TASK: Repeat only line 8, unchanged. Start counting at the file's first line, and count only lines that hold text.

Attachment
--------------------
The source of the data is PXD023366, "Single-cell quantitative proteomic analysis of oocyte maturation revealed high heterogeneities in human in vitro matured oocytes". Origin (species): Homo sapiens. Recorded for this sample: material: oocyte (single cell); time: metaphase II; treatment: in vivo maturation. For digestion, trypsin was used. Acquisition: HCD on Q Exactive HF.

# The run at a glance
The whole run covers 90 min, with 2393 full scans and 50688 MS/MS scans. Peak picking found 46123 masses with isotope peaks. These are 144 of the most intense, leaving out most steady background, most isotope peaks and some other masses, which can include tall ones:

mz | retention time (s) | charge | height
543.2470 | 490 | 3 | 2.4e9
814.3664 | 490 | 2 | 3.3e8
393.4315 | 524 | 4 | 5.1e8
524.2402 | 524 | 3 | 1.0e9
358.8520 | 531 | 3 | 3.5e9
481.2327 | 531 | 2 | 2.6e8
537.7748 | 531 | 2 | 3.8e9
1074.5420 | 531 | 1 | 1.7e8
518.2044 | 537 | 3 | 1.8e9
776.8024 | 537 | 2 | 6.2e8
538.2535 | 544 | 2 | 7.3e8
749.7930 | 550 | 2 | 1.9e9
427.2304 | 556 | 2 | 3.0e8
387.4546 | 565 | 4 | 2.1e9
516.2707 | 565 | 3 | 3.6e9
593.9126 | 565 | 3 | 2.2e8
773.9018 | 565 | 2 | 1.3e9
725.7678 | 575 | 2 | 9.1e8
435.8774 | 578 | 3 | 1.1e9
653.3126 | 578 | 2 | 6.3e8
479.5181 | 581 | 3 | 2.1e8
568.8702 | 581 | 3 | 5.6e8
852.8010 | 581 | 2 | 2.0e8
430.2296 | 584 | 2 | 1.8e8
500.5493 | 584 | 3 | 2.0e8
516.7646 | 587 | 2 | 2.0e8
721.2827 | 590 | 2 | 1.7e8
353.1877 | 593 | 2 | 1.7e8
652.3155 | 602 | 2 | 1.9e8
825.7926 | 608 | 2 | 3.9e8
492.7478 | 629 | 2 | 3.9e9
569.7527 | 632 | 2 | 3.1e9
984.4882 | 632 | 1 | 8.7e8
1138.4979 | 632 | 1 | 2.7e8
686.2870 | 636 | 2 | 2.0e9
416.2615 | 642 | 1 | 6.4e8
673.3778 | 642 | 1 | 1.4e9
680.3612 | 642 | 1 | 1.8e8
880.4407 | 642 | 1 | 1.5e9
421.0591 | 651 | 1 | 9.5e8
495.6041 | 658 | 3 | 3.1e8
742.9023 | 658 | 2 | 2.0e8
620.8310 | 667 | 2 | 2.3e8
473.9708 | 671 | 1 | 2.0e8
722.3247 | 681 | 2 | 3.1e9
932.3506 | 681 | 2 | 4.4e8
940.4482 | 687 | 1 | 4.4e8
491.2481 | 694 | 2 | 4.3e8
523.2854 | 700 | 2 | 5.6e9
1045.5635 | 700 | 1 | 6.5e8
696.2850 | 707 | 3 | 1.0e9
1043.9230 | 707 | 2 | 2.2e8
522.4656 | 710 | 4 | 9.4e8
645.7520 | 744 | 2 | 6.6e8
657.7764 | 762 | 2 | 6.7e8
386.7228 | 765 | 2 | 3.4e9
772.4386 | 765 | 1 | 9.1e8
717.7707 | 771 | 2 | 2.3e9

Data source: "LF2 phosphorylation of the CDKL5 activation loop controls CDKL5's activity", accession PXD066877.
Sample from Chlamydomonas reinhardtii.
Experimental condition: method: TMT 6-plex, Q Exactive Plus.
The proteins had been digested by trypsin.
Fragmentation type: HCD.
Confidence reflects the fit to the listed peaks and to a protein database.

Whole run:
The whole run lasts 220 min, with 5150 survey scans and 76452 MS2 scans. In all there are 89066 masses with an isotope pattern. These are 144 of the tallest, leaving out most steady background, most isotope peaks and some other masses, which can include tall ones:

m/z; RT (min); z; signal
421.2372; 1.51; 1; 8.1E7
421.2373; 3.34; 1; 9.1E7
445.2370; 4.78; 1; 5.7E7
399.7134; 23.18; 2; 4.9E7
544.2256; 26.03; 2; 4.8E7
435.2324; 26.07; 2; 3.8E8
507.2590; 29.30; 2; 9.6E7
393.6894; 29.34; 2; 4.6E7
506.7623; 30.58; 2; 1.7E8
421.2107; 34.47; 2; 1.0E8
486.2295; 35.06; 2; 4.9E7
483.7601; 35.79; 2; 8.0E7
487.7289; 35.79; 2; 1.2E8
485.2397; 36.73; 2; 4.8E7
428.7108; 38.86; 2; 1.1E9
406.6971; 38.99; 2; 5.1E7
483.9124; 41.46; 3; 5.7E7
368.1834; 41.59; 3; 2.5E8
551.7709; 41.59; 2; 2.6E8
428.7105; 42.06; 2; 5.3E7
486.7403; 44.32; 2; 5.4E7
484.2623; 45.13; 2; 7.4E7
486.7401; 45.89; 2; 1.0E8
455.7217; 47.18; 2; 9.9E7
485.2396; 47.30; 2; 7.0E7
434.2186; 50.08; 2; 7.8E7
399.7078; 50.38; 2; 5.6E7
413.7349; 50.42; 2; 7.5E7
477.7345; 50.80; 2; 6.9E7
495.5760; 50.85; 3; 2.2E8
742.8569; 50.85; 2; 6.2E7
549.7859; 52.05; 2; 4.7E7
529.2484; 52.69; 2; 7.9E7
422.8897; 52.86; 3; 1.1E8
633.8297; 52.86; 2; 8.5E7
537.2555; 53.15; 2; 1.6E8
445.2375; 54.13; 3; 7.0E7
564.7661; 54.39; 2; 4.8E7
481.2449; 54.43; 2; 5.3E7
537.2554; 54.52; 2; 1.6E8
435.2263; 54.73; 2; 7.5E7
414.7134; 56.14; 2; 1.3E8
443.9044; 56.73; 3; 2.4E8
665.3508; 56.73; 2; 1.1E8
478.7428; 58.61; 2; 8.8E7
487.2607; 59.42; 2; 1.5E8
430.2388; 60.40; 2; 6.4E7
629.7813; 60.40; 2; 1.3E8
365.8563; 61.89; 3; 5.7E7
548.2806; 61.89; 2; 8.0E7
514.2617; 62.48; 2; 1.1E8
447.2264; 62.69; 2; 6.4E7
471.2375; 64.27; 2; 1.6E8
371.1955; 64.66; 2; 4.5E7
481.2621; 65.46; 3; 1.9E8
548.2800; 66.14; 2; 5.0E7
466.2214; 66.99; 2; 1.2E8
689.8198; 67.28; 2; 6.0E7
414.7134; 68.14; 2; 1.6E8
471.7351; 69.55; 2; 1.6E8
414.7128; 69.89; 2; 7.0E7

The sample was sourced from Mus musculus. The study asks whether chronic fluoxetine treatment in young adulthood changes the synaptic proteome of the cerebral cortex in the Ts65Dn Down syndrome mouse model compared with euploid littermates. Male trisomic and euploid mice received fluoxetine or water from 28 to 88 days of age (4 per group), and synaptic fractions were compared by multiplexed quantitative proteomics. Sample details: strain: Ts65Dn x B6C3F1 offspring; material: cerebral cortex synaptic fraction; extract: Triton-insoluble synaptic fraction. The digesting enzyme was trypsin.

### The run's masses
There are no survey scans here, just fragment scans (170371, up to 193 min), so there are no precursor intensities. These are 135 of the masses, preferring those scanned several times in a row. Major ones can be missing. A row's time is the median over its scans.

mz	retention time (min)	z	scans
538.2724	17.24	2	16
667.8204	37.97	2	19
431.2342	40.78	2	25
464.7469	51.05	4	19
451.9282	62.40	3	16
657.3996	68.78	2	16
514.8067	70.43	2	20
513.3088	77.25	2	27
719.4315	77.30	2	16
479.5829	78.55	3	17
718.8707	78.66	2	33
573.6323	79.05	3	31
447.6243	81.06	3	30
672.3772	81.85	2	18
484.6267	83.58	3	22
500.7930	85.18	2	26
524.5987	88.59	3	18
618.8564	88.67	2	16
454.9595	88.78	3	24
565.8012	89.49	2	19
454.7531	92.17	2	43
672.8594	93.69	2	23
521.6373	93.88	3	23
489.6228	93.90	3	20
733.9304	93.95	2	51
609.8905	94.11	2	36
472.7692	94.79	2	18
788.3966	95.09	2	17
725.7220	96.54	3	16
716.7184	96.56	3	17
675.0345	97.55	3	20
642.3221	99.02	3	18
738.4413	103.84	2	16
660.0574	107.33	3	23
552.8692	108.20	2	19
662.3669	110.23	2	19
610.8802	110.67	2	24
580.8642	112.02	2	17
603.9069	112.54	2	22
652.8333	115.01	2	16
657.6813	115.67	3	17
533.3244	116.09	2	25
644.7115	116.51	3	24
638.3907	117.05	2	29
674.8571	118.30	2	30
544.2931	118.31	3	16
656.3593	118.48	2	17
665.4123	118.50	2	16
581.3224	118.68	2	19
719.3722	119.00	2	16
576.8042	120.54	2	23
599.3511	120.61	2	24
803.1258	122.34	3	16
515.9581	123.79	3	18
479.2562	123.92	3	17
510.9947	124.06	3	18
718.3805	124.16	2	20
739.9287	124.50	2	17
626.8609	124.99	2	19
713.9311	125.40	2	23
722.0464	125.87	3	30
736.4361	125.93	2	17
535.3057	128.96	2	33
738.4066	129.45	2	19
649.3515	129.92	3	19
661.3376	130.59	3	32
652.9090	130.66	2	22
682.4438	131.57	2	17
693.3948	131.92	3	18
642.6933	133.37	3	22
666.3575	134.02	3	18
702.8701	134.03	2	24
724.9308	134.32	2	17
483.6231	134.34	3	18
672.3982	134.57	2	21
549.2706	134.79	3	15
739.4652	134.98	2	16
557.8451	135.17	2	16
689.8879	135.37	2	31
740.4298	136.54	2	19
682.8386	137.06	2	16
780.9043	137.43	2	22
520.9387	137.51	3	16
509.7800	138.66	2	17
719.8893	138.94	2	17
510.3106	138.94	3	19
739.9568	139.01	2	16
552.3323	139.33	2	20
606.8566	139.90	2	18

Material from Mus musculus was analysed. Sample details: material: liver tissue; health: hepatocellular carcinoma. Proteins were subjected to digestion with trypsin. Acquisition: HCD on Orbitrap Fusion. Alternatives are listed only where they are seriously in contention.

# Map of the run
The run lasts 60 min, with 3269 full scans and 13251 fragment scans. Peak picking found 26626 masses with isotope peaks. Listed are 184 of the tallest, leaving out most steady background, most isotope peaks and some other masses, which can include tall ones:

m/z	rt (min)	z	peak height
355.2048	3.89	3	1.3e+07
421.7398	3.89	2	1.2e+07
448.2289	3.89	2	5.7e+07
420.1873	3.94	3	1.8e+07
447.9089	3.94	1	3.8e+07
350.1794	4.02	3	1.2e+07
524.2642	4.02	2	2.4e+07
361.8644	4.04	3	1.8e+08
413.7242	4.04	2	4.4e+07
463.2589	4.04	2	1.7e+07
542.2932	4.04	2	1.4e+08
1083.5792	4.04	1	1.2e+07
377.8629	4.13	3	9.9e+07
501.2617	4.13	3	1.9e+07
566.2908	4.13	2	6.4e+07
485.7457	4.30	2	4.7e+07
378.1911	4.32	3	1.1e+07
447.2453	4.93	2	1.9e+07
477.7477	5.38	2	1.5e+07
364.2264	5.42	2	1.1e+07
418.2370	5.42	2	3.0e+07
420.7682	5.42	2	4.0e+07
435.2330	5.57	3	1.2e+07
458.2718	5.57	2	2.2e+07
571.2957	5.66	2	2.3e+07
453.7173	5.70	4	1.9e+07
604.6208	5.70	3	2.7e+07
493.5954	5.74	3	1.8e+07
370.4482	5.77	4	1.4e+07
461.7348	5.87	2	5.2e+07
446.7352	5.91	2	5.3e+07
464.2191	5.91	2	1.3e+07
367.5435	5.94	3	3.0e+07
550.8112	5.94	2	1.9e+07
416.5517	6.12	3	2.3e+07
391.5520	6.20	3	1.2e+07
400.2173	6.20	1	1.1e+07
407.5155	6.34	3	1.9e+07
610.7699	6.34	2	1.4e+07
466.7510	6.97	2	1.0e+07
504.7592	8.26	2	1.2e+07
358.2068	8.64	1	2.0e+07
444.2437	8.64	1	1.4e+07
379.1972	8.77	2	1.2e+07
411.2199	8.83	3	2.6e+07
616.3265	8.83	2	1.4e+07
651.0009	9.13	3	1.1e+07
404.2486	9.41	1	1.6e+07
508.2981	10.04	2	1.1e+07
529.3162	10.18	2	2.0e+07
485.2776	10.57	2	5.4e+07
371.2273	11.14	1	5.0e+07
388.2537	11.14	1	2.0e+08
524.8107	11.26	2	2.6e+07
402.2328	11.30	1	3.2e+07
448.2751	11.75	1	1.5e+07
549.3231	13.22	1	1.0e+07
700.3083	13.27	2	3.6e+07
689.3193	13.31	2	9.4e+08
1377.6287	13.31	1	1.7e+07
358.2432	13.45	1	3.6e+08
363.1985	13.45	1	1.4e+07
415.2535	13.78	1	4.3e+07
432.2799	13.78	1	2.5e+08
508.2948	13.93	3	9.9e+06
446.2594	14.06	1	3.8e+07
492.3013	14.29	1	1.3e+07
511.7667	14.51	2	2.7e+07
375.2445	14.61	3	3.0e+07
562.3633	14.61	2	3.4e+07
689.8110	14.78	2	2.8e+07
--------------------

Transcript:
524.2402 | 524 | 3 | 1.0e9